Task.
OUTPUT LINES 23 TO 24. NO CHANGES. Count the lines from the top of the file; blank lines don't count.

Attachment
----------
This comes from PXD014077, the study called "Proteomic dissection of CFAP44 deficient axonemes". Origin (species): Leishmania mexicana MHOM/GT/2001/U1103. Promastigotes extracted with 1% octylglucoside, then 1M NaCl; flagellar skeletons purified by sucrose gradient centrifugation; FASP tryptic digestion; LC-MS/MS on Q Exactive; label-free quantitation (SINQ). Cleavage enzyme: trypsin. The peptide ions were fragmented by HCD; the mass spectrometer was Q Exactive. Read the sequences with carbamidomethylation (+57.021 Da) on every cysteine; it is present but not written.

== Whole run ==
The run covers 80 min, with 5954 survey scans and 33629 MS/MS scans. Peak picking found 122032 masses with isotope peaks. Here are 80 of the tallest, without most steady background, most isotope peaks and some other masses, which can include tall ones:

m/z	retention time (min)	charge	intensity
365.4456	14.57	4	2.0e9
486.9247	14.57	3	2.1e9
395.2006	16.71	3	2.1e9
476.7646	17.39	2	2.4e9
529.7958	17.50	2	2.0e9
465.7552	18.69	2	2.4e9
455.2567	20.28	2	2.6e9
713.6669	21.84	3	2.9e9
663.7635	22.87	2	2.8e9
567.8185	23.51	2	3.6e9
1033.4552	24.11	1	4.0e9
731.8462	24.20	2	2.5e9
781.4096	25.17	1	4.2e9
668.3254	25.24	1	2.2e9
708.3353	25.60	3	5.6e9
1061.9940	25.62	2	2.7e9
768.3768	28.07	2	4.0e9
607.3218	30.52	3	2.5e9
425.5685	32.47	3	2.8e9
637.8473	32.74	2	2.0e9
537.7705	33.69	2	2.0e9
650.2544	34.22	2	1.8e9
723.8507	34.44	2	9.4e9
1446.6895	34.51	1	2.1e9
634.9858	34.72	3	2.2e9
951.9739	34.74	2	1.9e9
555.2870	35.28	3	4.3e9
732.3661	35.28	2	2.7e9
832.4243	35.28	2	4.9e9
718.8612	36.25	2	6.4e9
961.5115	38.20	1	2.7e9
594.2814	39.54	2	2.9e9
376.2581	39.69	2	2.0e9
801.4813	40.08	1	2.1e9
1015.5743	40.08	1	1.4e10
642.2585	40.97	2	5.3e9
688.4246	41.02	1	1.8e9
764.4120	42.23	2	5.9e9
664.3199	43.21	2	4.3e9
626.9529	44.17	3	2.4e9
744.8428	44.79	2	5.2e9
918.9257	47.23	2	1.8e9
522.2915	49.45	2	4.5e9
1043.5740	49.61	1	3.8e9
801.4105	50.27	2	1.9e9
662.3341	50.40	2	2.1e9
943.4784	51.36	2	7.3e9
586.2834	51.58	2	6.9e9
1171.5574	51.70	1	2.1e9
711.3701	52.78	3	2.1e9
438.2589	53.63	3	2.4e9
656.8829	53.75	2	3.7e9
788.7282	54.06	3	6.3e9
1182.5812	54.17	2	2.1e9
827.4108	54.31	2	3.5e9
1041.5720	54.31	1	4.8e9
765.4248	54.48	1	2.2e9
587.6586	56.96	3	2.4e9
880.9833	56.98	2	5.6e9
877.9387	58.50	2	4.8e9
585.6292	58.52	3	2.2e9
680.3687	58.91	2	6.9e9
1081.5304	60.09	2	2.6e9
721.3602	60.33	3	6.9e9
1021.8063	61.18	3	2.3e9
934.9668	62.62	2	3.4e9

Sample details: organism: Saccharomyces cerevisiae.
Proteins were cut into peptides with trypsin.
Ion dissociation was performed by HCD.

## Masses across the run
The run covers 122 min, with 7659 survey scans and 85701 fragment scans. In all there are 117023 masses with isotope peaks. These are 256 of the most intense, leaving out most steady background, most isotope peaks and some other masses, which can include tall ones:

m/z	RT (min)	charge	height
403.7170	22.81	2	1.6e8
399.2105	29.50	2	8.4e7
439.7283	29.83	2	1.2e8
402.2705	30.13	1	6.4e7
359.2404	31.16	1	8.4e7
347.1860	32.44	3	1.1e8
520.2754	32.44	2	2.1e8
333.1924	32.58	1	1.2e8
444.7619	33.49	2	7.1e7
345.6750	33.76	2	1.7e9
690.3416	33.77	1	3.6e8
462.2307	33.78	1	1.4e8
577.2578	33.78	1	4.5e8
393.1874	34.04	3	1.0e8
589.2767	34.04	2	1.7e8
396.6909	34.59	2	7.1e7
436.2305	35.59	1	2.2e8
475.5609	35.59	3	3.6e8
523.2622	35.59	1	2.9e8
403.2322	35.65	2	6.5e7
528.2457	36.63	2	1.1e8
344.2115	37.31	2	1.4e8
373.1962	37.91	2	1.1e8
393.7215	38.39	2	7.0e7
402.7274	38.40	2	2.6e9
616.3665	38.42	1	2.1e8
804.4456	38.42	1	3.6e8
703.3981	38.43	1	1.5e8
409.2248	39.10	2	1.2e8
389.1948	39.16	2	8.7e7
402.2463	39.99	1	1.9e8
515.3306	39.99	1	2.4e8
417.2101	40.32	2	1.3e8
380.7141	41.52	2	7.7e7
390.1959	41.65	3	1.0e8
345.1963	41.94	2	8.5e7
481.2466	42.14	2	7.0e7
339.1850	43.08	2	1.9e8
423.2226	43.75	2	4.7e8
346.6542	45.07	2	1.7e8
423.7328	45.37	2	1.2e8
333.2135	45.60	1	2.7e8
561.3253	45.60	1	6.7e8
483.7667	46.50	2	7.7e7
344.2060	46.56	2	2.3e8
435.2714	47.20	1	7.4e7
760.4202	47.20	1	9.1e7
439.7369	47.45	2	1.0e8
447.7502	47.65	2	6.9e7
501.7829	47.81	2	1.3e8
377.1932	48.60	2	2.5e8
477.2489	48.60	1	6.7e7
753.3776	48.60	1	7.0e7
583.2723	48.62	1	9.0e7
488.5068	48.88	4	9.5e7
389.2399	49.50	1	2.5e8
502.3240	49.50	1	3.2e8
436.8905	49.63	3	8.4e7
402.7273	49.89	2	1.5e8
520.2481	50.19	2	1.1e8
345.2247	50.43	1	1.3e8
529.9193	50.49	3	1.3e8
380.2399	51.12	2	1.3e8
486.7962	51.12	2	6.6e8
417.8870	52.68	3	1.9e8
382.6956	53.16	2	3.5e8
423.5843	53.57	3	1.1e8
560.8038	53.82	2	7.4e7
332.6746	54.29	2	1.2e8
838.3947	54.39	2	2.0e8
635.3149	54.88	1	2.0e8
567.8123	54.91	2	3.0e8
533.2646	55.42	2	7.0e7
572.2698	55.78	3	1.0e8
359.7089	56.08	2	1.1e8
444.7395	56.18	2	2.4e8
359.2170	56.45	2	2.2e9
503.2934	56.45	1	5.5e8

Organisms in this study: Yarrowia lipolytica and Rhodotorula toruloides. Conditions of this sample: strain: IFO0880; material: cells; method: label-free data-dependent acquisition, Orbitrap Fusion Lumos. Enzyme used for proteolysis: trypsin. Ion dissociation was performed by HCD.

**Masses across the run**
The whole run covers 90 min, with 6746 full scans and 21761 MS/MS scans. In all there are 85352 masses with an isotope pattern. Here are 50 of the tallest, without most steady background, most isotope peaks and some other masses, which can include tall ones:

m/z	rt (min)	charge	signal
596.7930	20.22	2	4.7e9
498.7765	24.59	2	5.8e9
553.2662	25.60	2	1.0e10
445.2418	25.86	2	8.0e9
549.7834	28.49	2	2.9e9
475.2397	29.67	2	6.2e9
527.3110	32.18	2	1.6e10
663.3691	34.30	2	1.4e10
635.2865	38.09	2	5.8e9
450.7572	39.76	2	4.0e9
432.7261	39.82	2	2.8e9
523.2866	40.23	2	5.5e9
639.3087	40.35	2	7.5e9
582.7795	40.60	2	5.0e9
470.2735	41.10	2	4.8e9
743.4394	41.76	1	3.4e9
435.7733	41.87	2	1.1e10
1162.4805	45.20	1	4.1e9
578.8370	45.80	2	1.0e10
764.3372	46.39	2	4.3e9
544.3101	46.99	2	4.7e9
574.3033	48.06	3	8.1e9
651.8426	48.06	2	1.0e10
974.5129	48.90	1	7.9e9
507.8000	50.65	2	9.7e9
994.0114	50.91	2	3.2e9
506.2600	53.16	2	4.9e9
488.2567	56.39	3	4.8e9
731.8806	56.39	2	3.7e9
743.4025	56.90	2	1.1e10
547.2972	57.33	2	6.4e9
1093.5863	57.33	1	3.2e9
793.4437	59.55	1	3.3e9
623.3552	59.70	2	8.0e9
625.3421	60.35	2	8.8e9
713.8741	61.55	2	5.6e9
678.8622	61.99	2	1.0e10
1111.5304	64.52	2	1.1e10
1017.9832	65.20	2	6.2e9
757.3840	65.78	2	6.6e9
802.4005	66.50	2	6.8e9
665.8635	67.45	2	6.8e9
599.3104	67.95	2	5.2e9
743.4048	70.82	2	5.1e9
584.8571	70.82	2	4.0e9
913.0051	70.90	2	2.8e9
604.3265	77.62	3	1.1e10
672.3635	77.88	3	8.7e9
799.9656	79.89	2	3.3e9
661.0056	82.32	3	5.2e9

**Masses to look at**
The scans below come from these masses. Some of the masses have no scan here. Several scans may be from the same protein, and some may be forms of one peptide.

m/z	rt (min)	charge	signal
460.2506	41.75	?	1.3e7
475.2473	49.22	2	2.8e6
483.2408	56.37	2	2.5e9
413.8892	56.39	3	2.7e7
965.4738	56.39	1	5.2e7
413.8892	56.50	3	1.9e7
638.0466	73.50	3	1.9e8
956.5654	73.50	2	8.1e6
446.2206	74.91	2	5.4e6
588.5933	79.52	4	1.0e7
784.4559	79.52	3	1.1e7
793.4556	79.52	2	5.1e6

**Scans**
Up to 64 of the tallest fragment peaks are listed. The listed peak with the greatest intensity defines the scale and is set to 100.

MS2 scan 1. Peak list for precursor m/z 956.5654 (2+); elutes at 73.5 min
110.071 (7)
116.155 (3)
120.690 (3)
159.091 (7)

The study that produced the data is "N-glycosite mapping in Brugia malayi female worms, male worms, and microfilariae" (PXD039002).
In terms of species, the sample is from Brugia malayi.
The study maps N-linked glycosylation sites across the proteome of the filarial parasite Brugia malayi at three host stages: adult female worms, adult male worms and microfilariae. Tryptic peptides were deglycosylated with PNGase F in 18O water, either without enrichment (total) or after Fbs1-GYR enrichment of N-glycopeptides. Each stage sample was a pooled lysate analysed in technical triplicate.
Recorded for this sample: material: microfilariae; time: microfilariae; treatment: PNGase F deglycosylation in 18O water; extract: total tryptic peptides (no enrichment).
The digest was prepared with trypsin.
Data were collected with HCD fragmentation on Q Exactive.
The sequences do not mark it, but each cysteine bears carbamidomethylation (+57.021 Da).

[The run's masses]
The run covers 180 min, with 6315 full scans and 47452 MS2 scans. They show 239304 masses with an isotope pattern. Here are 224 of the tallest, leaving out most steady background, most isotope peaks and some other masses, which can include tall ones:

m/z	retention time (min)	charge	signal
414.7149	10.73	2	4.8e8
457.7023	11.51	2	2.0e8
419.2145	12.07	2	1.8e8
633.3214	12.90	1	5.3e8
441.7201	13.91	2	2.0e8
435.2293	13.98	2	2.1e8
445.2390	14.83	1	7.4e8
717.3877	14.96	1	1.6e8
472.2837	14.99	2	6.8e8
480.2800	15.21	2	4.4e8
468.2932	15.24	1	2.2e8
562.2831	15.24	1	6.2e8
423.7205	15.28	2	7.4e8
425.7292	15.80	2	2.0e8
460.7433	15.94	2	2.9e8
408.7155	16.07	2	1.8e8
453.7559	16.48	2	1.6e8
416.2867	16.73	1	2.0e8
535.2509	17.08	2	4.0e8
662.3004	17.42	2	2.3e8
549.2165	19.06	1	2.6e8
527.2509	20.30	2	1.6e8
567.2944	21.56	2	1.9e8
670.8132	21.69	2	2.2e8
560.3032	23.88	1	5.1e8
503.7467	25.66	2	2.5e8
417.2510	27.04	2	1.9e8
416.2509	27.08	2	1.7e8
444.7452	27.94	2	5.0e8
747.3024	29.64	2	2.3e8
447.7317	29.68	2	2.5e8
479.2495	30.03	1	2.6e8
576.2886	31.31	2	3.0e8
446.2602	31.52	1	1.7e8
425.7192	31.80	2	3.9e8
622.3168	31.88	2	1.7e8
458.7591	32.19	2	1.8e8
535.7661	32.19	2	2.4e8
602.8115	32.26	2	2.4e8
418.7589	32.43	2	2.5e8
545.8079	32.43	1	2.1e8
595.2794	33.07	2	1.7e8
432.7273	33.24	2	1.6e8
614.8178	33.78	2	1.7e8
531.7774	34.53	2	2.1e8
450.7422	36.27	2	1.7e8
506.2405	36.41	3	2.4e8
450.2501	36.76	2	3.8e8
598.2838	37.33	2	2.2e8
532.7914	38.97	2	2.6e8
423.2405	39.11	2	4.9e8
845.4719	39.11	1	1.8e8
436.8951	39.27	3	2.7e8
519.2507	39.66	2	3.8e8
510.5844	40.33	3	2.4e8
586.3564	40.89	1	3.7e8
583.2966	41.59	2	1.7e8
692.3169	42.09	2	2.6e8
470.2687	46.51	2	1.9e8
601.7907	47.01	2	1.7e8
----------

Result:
425.5685	32.47	3	2.8e9
637.8473	32.74	2	2.0e9